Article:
SCIENTIFIC NAME: Lythrurus ardens
CHARACTERISTICS: The rosefin shiner is a small to medium-sized cyprinid characterized by a deep, compressed body and a medium-sized head. The genus Lythrurus is characterized by small scales (generally 24 or more predorsal scales rows), more than 10 anal rays, and numerous small breeding tubercles on the head. The rosefin shiner has a distinct spot at the base of the dorsal fin and a dark lateral band extending from the caudal fin to the dorsal fin base. Breeding males have vertical bars of varying widths extending across the back to just below the lateral band. The body color of breeding males is blue-gray along the back and upper sides, changing to a golden yellow along the lower sides and venter, while the distal halves of the dorsal, anal, and caudal fins are orange. See Günther (1868) for original description.
ADULT SIZE: 1.8 to 3 in (45 to 75 mm)
DISTRIBUTION: Two populations of this species are recognized (Snelson, 1990). Lythrurus a. ardens occurs in Atlantic slope drainages in Virginia and North Carolina, and L. a. fasciolaris occurs in the Ohio basin from Ohio south to Alabama. In Alabama L. ardens occurs in the Tennessee River drainage and in Clear Creek and Blackburn Fork, two tributaries of Locust Fork in the Black Warrior River system. Fiorino (1991) elevates L. a fasciolaris to species status, L. fasciolaris.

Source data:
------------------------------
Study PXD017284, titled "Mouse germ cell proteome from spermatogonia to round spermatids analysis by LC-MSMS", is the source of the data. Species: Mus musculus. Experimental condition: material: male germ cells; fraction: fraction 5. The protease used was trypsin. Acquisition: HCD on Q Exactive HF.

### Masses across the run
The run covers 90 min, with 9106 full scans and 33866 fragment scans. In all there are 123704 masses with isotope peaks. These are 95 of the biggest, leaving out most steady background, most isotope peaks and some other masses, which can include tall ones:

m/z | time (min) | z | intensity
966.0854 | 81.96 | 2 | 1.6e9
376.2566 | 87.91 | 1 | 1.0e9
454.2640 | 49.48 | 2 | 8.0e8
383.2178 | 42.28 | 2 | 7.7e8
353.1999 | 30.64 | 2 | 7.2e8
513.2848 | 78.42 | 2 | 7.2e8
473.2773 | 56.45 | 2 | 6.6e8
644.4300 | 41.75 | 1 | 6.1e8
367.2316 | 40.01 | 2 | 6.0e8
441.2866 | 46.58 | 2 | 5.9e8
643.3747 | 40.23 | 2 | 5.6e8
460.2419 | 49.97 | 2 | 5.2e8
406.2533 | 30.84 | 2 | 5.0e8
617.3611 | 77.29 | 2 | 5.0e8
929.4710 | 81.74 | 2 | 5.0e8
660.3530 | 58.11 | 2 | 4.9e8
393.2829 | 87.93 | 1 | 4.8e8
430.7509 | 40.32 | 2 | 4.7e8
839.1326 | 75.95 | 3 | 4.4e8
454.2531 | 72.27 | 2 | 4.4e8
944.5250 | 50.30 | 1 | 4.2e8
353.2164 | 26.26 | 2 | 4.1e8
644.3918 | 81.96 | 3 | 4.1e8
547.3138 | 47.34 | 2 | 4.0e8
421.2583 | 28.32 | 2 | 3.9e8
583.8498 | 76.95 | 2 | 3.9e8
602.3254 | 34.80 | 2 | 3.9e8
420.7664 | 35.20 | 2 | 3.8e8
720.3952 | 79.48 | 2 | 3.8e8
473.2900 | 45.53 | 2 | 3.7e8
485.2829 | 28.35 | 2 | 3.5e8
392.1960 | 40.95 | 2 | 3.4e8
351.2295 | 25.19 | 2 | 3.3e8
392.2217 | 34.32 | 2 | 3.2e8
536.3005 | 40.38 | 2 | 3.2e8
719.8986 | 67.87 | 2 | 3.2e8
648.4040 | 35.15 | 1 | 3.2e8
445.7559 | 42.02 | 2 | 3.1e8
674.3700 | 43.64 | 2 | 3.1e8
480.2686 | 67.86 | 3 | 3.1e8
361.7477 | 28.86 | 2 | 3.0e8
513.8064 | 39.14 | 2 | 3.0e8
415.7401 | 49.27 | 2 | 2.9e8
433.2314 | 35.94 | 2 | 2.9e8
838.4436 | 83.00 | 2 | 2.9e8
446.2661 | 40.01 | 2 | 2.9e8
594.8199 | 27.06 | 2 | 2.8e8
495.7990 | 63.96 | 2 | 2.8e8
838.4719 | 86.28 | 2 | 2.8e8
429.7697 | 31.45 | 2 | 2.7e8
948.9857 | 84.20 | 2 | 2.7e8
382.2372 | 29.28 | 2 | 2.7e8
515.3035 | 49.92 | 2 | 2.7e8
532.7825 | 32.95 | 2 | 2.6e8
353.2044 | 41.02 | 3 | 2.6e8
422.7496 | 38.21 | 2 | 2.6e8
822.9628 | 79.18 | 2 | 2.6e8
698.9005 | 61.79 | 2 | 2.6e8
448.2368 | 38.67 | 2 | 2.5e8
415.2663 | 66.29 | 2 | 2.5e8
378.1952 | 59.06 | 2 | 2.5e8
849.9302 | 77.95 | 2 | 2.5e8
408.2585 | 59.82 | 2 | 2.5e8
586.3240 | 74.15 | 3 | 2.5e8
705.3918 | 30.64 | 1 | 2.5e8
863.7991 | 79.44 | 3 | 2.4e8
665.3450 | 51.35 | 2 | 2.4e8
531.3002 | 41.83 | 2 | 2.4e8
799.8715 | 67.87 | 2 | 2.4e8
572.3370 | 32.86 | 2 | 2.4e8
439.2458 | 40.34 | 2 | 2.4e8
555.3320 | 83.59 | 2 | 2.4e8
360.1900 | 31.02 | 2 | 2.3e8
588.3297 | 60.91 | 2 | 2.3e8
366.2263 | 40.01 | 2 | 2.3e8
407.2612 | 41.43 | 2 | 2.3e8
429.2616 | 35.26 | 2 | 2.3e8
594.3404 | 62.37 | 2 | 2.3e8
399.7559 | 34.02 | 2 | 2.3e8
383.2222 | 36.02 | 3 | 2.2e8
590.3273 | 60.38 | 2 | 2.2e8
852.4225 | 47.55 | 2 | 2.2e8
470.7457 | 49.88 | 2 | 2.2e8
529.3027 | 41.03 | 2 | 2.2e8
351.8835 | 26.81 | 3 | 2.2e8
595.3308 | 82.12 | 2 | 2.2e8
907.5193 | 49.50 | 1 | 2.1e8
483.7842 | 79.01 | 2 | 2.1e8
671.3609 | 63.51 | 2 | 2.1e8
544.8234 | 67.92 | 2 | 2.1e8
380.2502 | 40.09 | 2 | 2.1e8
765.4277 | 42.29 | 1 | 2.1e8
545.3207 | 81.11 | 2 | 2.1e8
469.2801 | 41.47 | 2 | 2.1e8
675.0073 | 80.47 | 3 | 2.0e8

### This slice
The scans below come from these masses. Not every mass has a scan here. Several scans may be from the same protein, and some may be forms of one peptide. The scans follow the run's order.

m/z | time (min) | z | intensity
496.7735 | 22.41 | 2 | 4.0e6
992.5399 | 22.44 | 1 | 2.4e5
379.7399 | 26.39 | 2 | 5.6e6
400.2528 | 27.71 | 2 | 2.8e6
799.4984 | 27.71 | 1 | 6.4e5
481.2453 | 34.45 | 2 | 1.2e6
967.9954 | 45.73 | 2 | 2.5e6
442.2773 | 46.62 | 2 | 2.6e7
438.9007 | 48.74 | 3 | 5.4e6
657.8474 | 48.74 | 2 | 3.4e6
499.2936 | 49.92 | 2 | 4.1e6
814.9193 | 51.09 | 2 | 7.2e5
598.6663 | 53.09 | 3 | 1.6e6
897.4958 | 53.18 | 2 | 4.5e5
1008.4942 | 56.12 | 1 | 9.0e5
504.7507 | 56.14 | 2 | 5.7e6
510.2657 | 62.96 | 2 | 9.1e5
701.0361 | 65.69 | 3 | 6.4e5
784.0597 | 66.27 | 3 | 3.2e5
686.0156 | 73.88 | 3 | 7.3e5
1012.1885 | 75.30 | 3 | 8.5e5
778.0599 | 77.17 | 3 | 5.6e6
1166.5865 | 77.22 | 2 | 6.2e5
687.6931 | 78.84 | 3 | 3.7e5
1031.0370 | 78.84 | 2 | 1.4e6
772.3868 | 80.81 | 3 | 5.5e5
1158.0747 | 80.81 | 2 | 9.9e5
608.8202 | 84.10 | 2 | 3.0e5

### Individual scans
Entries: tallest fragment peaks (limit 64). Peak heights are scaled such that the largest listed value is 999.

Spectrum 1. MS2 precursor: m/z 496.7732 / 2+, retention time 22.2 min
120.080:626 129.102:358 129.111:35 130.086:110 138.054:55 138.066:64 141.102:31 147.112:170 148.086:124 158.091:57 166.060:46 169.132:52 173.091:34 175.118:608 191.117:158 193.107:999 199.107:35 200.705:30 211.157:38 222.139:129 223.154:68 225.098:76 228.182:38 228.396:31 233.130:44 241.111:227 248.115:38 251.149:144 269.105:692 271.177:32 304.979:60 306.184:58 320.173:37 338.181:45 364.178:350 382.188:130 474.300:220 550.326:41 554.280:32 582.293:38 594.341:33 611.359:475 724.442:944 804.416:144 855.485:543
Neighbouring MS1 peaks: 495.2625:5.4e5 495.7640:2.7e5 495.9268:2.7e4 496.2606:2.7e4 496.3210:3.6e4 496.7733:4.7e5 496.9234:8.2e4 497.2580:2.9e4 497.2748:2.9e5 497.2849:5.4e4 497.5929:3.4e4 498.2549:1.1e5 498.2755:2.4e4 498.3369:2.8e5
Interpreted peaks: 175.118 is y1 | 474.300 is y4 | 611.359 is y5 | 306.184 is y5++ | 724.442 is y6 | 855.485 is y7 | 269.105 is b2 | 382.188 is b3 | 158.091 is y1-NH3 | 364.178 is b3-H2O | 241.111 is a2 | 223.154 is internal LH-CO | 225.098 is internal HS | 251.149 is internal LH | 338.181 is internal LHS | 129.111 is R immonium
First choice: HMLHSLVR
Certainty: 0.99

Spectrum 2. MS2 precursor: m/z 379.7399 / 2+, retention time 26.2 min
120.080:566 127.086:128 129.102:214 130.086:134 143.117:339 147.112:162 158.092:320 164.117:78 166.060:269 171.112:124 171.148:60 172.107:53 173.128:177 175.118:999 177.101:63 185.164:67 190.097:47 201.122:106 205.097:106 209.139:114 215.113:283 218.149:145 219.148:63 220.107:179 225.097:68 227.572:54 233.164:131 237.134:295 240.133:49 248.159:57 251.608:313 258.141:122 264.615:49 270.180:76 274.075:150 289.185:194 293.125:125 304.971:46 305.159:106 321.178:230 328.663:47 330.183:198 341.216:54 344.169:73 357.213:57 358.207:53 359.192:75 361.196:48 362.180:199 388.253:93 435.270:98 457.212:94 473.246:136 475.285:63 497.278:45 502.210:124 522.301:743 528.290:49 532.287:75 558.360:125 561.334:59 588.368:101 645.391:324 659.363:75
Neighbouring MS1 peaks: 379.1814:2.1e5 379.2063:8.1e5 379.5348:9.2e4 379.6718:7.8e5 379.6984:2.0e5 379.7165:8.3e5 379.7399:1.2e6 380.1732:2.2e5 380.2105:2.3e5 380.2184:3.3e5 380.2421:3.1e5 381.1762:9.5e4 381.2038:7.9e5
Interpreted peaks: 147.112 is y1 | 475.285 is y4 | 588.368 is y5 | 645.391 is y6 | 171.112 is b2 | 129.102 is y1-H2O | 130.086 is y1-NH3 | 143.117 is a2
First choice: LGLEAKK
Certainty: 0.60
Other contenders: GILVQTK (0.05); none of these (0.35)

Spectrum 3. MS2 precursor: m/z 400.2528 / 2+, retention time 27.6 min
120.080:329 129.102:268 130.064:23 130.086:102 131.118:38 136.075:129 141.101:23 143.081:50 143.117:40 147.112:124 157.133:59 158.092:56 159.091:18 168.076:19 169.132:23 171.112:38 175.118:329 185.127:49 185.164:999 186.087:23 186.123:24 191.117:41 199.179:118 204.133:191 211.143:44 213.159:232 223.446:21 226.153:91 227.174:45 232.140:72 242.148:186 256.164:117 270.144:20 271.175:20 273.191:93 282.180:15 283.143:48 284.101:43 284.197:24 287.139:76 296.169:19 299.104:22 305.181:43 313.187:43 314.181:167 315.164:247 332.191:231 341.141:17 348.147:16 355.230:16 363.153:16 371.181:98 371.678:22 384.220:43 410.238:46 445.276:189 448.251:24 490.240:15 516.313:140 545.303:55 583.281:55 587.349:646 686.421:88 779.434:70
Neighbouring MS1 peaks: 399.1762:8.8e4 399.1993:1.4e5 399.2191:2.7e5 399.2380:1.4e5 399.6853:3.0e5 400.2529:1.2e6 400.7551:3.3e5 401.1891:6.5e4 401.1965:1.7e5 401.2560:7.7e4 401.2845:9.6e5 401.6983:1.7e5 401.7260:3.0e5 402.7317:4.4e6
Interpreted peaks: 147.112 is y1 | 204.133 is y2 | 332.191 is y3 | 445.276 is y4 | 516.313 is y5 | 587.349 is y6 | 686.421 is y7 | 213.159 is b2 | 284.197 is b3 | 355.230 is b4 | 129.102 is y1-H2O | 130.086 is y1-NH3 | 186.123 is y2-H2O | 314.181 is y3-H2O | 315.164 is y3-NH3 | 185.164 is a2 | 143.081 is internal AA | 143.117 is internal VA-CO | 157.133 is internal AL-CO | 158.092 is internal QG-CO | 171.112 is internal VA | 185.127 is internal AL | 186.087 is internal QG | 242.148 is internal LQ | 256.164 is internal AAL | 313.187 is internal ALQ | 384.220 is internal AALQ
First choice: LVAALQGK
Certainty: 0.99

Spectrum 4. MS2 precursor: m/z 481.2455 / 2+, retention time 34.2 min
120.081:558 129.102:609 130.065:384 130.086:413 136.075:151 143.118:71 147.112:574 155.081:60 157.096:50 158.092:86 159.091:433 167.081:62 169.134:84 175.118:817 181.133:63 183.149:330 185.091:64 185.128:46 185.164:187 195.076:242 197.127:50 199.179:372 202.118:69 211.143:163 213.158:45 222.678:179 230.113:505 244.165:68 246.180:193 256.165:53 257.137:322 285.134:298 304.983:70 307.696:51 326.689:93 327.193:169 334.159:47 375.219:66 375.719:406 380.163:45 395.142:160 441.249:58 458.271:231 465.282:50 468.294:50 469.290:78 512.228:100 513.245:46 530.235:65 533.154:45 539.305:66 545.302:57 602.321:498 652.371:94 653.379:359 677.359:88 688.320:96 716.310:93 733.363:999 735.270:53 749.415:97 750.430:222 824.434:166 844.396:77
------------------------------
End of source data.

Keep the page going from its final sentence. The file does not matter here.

HABITAT AND BIOLOGY: The rosefin shiner inhabits small to medium-sized upland streams with slow to moderate current, usually over gravel and rubble substrates. Trautman (1981) indicates a marked preference for clear streams with moderate to high gradient and gravel substrates with little clay or silt. He also reports an intolerance of very turbid waters and stream reaches where siltation rapidly occurs. In Alabama spawning occurs from April through July, often over sunfish nests. Diet reportedly consists of algae, midges, mayflies, odonates, and terrestrial insects taken at the surface (Surat et al., 1982).
ORIGINAL DESCRIPTION: Cope described the rosefin shiner in 1868.
Lythrurus means blood tail, perhaps referring to the bright red breeding colors.
Ardens means burning.
The copyrighted information above is from Fishes of Alabama and the Mobile Basin.
Note: In Alabama, it is illegal to stock or move any fish, mussel, snail or crayfish to any public water without a permit.